The second part of Christopher Josiffe's piece on Rollo Ahmed can be found in this month's Fortean Times. He lived in Harpsichord House in Hastings Old Town in the mid-1950s (according to electoral registers Abdul Said Ahmed and Theodora M. Ahmed lived there in 1954 and 1955). When I was going through parts of the huge Yorke Archive at the Warburg Institute I found a letter written in 1954 by Ahmed's wife to Lady Frieda Harris asking to be put in touch with friends and followers of Aleister Crowley. In the same year the Daily Sketch carried a story about him, wherein he is described as a 'black magic practitioner' and 'father of five, [a] dark-skinned slim man with white hair and a carefully trimmed Vandyke beard.'
His 'temple of black magic', a locked room on the first floor, consisted of 'a vast, clean, sparsely-furnished room with tall latticed windows...A cheap lithograph of Christ on the mantelshelf is crowded by jungle idols, an incense burner and a painted sphere used in occult rites.' The room's walls are lined with '30 hard uncomfortable chairs' with a table at one end, where Ahmed sits, dressed in a 'red silk scarf, fawn beret and duffel coat'. This is probably the room that's used as a studio by the Royal Academician who currently lives in Harpsichord House. I've always thought this building had a slightly sinister appearance, the room in question sits above a footpath with steps down to the Old Town in Cobourg Place and makes this part of the path quite dark, although there is a lamp - opposite the front door a metal-covered opening (frequently peeled back) is presumably a disused entrance to the St Clement's Cave complex. As I said in the previous post, John Martyn lived two doors down from here in the 1970s.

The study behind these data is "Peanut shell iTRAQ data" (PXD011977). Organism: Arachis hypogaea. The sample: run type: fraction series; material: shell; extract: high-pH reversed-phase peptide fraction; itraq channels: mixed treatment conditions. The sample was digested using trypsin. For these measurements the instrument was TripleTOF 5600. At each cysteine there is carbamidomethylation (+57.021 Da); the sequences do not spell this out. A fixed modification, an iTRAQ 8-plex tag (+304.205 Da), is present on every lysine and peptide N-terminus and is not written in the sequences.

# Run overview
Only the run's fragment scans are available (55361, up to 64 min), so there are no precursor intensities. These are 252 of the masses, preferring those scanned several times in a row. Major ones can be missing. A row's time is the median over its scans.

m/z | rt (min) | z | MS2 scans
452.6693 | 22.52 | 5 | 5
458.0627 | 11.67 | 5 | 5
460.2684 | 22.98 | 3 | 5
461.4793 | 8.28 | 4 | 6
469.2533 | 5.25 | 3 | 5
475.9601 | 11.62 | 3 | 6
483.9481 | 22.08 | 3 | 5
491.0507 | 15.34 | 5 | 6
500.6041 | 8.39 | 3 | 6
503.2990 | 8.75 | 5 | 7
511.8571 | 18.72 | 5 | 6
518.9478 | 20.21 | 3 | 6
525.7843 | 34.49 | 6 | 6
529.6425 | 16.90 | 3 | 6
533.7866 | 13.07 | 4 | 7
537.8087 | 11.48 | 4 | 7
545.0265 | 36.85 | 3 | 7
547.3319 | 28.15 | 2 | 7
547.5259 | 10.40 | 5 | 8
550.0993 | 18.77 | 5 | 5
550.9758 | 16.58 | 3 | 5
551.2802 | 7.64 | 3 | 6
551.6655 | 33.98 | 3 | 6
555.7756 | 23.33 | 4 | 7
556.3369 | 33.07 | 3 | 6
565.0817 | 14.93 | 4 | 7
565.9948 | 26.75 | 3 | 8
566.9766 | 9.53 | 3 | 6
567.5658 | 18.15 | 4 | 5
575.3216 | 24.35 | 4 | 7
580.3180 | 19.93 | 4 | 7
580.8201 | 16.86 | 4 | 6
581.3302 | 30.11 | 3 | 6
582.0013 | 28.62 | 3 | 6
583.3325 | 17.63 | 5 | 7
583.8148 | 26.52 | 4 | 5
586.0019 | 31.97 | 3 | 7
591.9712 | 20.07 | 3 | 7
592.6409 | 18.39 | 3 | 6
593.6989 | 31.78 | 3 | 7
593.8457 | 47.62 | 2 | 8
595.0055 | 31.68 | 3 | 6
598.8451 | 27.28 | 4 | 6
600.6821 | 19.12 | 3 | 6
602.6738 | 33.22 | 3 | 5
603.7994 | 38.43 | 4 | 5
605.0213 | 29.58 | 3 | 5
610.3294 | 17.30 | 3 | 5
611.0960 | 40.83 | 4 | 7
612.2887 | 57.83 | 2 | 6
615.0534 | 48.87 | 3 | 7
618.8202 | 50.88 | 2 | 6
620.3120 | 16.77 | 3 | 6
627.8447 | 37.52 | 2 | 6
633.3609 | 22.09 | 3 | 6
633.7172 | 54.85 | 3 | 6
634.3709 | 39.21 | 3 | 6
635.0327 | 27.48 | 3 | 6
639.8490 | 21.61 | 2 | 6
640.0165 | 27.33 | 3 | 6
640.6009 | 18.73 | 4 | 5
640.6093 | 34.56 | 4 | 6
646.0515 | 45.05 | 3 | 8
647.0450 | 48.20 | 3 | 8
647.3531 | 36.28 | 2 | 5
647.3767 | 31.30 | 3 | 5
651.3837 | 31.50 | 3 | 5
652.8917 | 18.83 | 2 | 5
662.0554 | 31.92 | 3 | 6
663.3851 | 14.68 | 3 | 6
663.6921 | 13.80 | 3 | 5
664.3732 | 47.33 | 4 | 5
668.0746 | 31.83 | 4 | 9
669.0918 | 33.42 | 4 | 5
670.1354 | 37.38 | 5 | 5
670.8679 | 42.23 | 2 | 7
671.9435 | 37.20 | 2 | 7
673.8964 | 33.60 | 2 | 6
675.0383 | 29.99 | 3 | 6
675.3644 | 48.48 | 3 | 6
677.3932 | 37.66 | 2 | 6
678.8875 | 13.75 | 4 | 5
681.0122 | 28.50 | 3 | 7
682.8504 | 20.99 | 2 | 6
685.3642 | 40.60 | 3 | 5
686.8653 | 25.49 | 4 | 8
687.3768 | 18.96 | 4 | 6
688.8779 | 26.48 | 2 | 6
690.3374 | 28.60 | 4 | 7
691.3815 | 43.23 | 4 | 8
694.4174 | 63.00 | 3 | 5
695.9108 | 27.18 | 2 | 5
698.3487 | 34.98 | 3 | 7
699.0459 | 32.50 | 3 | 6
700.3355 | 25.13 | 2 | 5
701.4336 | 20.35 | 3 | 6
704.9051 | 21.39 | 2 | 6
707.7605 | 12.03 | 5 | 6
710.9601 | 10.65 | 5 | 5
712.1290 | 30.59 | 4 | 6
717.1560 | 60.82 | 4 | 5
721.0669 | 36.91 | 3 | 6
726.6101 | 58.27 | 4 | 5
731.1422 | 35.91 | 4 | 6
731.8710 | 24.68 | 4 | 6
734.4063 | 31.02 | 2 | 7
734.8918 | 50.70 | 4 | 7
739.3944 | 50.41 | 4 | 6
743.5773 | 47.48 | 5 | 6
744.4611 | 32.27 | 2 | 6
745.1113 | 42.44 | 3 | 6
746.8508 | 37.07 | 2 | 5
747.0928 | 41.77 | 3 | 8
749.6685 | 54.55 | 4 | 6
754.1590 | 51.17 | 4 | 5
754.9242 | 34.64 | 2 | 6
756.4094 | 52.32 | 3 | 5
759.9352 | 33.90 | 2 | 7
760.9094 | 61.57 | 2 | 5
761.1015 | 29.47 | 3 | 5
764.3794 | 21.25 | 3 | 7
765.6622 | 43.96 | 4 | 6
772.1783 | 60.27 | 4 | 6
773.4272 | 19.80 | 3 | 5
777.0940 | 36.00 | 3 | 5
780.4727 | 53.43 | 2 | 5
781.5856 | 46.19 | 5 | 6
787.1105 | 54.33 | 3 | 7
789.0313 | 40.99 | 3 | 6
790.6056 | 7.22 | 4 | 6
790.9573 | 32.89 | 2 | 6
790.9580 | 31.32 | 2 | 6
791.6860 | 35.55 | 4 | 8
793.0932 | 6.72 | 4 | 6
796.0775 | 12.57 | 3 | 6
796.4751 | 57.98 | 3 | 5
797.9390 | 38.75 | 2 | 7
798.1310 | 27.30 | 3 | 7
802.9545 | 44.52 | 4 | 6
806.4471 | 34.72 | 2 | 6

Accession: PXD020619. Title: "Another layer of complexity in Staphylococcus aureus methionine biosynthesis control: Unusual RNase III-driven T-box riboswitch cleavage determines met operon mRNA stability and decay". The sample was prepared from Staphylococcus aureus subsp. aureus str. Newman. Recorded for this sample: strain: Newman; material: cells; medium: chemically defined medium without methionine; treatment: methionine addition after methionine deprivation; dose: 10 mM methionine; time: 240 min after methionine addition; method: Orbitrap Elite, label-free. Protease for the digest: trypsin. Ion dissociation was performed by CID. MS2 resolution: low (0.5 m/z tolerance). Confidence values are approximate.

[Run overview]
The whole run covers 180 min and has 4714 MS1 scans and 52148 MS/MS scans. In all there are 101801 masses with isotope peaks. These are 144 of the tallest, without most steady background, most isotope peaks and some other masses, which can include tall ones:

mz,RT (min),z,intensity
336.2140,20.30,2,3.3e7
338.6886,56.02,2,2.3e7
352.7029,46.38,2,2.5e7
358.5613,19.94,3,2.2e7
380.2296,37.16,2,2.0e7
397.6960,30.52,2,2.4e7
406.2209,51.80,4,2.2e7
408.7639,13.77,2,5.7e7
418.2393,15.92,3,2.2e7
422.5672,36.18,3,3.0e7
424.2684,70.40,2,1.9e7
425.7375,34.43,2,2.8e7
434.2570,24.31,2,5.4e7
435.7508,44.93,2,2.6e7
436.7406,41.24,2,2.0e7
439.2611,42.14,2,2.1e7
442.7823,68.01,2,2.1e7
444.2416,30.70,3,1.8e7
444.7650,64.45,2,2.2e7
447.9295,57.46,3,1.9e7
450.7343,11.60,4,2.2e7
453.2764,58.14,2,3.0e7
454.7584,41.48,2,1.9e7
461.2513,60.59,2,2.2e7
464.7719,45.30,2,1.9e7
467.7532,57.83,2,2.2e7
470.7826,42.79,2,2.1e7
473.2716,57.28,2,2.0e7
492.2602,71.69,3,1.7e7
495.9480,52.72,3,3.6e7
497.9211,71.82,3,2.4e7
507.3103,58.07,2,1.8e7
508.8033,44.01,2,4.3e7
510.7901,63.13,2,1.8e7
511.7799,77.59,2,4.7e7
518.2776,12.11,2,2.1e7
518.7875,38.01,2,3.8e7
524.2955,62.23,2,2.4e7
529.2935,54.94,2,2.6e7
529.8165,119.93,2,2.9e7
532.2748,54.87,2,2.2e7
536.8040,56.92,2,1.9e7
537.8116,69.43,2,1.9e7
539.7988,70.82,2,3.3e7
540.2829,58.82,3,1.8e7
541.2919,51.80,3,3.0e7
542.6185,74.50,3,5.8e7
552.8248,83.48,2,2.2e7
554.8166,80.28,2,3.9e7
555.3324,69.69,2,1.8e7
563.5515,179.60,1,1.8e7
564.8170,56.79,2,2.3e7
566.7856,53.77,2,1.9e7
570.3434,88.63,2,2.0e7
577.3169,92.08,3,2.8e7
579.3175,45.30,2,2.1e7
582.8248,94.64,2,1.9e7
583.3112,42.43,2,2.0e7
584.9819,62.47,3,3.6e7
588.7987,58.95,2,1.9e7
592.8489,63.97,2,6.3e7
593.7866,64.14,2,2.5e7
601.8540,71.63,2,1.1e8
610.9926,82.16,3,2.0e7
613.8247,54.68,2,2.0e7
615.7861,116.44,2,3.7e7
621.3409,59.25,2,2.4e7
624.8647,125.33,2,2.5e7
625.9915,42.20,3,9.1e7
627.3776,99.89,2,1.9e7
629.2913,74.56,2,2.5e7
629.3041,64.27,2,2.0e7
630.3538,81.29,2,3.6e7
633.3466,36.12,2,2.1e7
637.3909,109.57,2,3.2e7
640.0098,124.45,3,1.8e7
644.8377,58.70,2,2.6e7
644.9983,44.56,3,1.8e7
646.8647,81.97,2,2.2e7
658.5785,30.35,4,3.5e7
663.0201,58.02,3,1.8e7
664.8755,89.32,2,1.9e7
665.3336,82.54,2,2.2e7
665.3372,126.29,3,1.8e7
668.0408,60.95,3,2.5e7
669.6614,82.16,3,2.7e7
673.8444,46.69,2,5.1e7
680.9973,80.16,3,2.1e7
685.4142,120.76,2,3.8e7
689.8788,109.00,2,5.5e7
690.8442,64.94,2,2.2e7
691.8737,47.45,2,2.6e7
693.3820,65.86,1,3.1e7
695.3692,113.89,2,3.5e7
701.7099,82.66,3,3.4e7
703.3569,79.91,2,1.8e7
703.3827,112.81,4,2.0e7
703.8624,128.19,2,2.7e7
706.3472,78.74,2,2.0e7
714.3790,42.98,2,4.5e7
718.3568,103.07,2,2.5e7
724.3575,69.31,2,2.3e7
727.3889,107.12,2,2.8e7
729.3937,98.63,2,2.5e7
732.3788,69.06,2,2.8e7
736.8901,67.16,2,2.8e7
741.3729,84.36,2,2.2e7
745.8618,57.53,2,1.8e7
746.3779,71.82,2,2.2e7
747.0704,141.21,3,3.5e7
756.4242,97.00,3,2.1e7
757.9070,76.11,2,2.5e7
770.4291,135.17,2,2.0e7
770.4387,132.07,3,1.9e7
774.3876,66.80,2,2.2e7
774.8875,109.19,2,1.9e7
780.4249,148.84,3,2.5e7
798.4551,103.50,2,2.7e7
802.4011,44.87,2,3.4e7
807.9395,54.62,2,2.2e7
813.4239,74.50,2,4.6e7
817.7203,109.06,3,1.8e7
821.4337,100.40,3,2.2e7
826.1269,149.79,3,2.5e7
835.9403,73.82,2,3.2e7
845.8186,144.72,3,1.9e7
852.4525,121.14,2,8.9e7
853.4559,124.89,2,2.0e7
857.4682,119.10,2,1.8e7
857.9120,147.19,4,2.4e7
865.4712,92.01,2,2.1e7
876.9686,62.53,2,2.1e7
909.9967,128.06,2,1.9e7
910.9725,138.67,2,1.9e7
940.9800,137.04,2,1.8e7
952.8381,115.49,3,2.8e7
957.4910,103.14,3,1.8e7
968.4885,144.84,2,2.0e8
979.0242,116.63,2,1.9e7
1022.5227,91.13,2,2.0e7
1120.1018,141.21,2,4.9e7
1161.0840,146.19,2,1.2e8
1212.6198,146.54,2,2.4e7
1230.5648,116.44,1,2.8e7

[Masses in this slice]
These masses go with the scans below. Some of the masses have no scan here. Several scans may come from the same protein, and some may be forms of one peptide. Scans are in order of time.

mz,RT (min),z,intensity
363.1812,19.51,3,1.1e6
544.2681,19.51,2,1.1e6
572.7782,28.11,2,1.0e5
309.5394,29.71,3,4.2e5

In the article Ahmed awaits the arrival at the weekend of a woman seeking to re-ignite the affections of a former lover; the ritual he has devised will be lit by a single candle. He will 'receive her in a purple-cowled cloak and a black cardboard mask to the throb of jungle drums - a gramophone record. Music will play too...' Ahmed had already sent her a talisman (he had received the man's army identity bracelet and a lock of his mother's hair) which has 'called for work on two periods of the new moon. The aim of the power is to compel the person to do as you wish. If they do not then misfortune will be their lot.' The article under the headline Father Practises Black Magic in Temple at Holiday Resort includes a rather unsettling photograph of Ahmed sitting hooded and masked at his desk in his temple.
A few years ago I went on a ridiculously sensationalized ghost walk around the Old Town (apparently Sweeney Todd spent his early years at a butchers in the High Street - see my Folklore of London for the history of this fictional character). By Harpsichord House we were told that Aleister Crowley had lived nearby (place unspecified) and would repair to the nearby castle in the small hours to sacrifice children. Crowley's only place of residence in Hastings was Netherwood on The Ridge (see the book - now going for £50, this is getting crazy, although the prices on Amazon are even worse) and by that time he was in no fit state to slaughter the innocent. However, I wonder if some confusion with Rollo Ahmed (who had known Crowley, as is clear from Josiffe's article - he helped him find lodgings in London according to A Memoir of 666 by Alan Burnett Rae that can be found in Sandy Robertson's The Aleister Crowley Scrapbook p.23) has fed this rumour about a so-called Black Magician living in that vicinity.
Looking for a photo of Harpsichord House I found this article (unfortunately it's from the Daily Mail) about Alastair (!) Hendy's restored Tudor house in All Saint's Street, which we visited once on an open day. He also runs a very old-fashioned (and expensive) ironmongers (and occasional restaurant) where I bought my favourite much-used feather duster.
I've just heard about this event - sounds great. My friends English Heretic and Haunted Shoreline should be appearing. Many childhood holidays were spent on a caravan site next to the fort, which in those days was derelict and dangerous and became a site of fascination for me. More here.